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Characters / Command & Conquer: Red Alert 2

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This page is for characters who appeared in Red Alert 2 and its expansion, Yuri's Revenge. For Tanya and Einstein, see Command & Conquer: Red Alert Series - Factions and Characters.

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    General Ben (Thorn) Carville

Played by Barry Corbin

Affiliation: Allies
Rank: Lieutenant General
Role: Commander

"Soviet invasion confirmed!"

When the Soviet Union invaded the United States, General Carville was the senior officer in command of the military. He was ordered by President Dugan to launch a full retaliatory nuclear strike, but when the Soviets sabotaged their nuclear arsenal, he was forced to deal with the invasion conventionally. With the sole surviving field commander, he ran a campaign to drive the Russians from US soil.

  • Americans Are Cowboys: His attitude. He prefers swift, immediate action to deal with the current crisis, and gets frustrated with having to call for help from other nations. And he's from Texas.
  • Benevolent Boss: In Counterstrike where he first appeared, he was eager to shower the Allied Commander with promotions as he racked up victories, and in the campaign's end, even gives his fancy office to the player.
  • Brainwashed: When Yuri places a Psychic Beacon in Washington, D.C.
  • Bunny-Ears Lawyer: Despite his easy-going personality and bombastic Texan flair, he's still a competent general who knows what he's doing. Which makes him a target for assassination by the Soviets.
  • Character Tic: He's almost constantly chewing a toothpick when he appears in person.
  • Cultural Posturing: Has shades of this, he is really embarrassed about running his headquarters in Canada, that he would go so far as to tell the Allied commander that he is in America (this is despite the Canadian flag visibly being carried by one of the passing GIs).
  • Death Is Cheap: While the core game ends with him being assassinated, Yuri's Revenge hits a Reset Button involving Time Travel.
  • Distracted by the Sexy: Downplayed. After retaking the Pentagon, Gen. Carville is momentarily distracted by a female aide before turning his attention back to the Allied commander for his next mission.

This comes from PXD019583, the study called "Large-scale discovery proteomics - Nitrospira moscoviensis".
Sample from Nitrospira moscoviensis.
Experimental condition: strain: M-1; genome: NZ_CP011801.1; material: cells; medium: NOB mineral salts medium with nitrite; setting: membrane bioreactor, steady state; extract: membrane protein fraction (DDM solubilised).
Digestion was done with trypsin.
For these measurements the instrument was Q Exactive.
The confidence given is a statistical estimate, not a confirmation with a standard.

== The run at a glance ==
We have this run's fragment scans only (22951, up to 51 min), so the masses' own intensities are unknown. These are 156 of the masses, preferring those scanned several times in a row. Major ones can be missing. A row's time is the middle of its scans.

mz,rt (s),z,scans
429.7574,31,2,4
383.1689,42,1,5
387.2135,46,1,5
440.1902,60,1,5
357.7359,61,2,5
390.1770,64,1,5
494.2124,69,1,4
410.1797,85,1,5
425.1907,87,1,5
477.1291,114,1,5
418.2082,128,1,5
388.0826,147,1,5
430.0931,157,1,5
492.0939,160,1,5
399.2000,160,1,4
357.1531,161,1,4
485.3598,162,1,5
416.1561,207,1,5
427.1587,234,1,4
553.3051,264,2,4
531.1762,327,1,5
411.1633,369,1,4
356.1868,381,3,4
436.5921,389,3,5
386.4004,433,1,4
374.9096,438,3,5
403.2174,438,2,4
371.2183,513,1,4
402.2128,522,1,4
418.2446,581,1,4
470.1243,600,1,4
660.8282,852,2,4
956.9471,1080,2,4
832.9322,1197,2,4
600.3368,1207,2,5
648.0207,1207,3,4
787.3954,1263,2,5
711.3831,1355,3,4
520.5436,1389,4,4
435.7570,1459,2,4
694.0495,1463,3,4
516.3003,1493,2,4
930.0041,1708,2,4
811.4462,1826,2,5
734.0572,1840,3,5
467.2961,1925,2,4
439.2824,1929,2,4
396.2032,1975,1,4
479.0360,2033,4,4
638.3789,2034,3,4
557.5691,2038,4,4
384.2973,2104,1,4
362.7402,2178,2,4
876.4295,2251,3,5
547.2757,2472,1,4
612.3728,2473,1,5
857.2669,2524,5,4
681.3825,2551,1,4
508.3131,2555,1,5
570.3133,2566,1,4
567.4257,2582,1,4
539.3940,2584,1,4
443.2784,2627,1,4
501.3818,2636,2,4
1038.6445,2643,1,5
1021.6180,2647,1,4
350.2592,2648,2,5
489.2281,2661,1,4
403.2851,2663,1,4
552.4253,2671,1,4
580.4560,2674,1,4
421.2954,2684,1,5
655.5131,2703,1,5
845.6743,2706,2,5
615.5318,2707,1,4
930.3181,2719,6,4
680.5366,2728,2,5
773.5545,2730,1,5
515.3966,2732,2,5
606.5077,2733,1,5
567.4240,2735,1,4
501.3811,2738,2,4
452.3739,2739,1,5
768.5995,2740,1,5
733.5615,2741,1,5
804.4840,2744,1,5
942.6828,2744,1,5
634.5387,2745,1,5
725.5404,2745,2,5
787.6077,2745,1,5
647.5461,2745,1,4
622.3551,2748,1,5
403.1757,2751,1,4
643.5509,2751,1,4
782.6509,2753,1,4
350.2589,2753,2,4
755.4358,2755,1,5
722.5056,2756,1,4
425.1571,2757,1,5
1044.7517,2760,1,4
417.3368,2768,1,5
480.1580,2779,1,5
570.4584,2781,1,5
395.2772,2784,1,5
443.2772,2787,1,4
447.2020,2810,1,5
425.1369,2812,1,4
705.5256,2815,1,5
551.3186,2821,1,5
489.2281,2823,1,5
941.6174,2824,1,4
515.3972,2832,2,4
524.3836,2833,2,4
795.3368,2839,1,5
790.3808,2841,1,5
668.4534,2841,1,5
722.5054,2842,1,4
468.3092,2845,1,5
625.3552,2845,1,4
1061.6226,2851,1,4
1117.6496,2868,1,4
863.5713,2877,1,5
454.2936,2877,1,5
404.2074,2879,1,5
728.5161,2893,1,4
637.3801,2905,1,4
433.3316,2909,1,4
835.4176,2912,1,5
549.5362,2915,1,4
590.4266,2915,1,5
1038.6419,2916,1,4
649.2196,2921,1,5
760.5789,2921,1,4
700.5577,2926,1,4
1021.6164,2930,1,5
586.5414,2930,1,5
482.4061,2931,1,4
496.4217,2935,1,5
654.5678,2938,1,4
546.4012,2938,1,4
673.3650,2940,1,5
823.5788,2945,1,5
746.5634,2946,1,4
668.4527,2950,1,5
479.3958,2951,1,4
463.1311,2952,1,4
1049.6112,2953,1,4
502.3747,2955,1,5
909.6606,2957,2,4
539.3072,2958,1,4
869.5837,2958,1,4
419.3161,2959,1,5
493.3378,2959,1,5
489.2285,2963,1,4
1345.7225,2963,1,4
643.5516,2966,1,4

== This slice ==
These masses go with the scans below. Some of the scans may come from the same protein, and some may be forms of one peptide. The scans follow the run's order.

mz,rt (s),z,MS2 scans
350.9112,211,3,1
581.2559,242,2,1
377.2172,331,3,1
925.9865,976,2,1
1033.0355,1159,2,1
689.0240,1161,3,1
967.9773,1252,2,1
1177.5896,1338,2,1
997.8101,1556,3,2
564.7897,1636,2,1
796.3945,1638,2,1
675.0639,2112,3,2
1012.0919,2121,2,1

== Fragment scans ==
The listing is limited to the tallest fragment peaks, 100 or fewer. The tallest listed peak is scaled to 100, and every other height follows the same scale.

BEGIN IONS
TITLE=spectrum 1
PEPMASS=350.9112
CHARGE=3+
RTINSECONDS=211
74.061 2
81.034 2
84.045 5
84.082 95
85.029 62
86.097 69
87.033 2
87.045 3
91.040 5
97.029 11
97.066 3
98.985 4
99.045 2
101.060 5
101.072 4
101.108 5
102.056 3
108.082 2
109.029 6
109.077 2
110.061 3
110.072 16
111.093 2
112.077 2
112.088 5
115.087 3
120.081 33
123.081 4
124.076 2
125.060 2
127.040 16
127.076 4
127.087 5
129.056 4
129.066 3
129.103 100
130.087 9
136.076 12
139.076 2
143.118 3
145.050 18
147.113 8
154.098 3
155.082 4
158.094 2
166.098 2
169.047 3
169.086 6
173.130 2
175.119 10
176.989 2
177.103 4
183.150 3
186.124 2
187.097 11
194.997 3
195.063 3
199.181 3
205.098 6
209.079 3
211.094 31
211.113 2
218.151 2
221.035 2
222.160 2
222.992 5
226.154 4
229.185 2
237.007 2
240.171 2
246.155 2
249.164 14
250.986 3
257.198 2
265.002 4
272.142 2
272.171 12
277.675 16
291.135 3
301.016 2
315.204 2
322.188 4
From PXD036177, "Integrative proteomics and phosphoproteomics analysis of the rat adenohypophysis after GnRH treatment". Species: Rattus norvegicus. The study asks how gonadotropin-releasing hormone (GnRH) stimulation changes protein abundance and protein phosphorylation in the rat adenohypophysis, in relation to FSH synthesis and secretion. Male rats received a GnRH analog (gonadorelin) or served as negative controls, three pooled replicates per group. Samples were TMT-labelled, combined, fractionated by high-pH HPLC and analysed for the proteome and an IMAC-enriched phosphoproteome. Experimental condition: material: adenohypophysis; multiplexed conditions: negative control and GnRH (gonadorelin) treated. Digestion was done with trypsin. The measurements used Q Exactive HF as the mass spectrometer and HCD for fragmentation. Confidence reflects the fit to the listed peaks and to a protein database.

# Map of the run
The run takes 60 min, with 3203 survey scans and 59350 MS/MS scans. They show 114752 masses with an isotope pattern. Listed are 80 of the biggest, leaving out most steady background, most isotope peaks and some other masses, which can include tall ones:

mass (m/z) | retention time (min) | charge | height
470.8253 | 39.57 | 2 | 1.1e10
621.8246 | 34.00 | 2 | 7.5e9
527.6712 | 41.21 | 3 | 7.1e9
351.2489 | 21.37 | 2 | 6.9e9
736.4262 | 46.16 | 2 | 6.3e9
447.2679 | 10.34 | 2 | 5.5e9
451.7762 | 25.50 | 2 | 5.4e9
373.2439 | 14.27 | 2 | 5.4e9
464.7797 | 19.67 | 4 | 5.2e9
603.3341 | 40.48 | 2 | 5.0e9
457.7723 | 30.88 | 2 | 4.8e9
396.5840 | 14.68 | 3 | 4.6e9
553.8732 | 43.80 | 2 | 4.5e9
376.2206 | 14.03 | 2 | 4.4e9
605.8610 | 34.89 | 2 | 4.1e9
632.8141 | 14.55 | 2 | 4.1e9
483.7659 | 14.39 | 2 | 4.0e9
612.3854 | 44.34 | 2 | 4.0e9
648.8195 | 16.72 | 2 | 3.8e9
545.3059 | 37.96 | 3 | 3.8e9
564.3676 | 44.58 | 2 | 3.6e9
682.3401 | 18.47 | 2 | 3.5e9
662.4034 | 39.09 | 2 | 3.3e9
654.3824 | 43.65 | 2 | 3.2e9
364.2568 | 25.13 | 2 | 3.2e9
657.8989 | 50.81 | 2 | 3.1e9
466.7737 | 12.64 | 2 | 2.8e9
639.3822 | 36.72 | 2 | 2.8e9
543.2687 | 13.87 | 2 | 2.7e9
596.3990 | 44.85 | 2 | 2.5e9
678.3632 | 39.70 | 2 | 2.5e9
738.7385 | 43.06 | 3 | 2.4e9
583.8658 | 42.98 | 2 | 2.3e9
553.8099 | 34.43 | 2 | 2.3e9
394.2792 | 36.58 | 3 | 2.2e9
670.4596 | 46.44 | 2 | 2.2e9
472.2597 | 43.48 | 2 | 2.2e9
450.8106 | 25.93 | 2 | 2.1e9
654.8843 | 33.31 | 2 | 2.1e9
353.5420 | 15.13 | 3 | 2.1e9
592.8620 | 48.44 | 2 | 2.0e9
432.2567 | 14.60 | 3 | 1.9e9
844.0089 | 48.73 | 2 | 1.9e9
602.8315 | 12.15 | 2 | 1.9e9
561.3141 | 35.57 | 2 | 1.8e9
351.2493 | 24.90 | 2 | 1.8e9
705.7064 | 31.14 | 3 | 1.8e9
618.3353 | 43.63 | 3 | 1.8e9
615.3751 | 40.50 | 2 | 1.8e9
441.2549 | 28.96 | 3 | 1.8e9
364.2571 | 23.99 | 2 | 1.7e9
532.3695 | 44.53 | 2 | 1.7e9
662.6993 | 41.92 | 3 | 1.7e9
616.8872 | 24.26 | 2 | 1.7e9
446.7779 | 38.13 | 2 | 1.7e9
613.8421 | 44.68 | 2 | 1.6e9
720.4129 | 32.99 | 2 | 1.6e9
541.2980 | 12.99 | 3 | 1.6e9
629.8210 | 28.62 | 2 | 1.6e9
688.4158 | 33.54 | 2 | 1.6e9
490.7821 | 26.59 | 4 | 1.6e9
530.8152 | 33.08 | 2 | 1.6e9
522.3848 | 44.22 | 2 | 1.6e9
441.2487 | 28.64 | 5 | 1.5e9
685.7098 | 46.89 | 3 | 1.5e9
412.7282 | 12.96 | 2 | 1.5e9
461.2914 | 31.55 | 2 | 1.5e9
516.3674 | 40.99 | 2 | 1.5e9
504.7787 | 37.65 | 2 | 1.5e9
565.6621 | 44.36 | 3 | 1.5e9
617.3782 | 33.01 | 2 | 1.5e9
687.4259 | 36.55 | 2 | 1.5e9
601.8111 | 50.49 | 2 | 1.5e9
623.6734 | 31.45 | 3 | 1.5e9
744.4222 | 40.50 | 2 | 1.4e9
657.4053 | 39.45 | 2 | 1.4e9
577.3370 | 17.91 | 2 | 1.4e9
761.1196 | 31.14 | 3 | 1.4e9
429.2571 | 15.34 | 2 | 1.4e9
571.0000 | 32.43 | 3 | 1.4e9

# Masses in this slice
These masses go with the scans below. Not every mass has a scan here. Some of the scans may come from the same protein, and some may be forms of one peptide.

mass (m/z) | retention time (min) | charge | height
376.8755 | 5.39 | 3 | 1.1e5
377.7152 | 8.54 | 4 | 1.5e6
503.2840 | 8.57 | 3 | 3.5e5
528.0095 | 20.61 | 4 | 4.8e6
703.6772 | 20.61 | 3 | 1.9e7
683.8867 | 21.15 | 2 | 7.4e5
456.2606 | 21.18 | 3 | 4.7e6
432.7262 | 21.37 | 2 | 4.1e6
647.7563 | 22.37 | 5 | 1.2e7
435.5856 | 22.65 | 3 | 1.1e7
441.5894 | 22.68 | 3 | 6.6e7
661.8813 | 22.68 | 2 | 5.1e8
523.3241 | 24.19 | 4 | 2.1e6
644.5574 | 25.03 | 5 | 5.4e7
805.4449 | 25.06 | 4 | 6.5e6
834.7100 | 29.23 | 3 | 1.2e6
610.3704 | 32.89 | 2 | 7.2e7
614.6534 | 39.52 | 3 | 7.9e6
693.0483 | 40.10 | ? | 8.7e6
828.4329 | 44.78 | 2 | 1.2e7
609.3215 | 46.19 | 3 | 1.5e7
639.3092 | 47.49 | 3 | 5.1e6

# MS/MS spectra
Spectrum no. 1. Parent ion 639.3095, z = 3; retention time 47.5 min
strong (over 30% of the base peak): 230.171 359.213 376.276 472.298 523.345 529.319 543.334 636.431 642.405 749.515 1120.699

• Early-Bird Cameo: He actually appeared in a Playstation-only expansion for the first Red Alert.
  • Everything Is Big in Texas: Be it a fairly large build to his gung-ho attitude and very pronounced accent, Gen. Carville seems to embody the classic Texan stereotype.
  • The Ghost:
    • He's never seen in person in the Soviet Campaign, not even through still images, as he is only alluded to once during the defense of the Battle Lab in the Ural Mountains.
    • In Yuri's Revenge, he's mentioned in the Soviet Campaign as having returned to Berlin to oversee the defense of Germany during "Operation: Deja Vu". As his death at the hands of a Crazy Ivan never happens in the altered timeline.
  • Guns Akimbo: He has two silver-plated Colt M1911s he carries as his sidearms.
  • Killed Mid-Sentence: He's in the middle of giving you a briefing as he prepares to leave for Berlin when he opens the door where a Crazy Ivan is waiting, detonating his bombs right next to Carville, who hadn't had a chance to notice him.
  • Large Ham: Issues instructions in a thick Texas accent, and using cowboy terminology with his over-the-top delivery.
    His forces are roaming through the country like an angry bull at a Texas rodeo.
  • Mildly Military: For a high-ranking general, Carville acts rather casually and nonchalant. That said, he does take his duties seriously and puts his foot down whenever needed.
  • Mission Control: Shares this role with Lt. Eva. He tends to give more of the overall picture, leaving the minutia of the current mission to the lieutenant. In the penultimate Allied mission in Yuri's Revenge, he takes the role to bring updates as Lieutenant Eva was targeted by Yuri for mind control.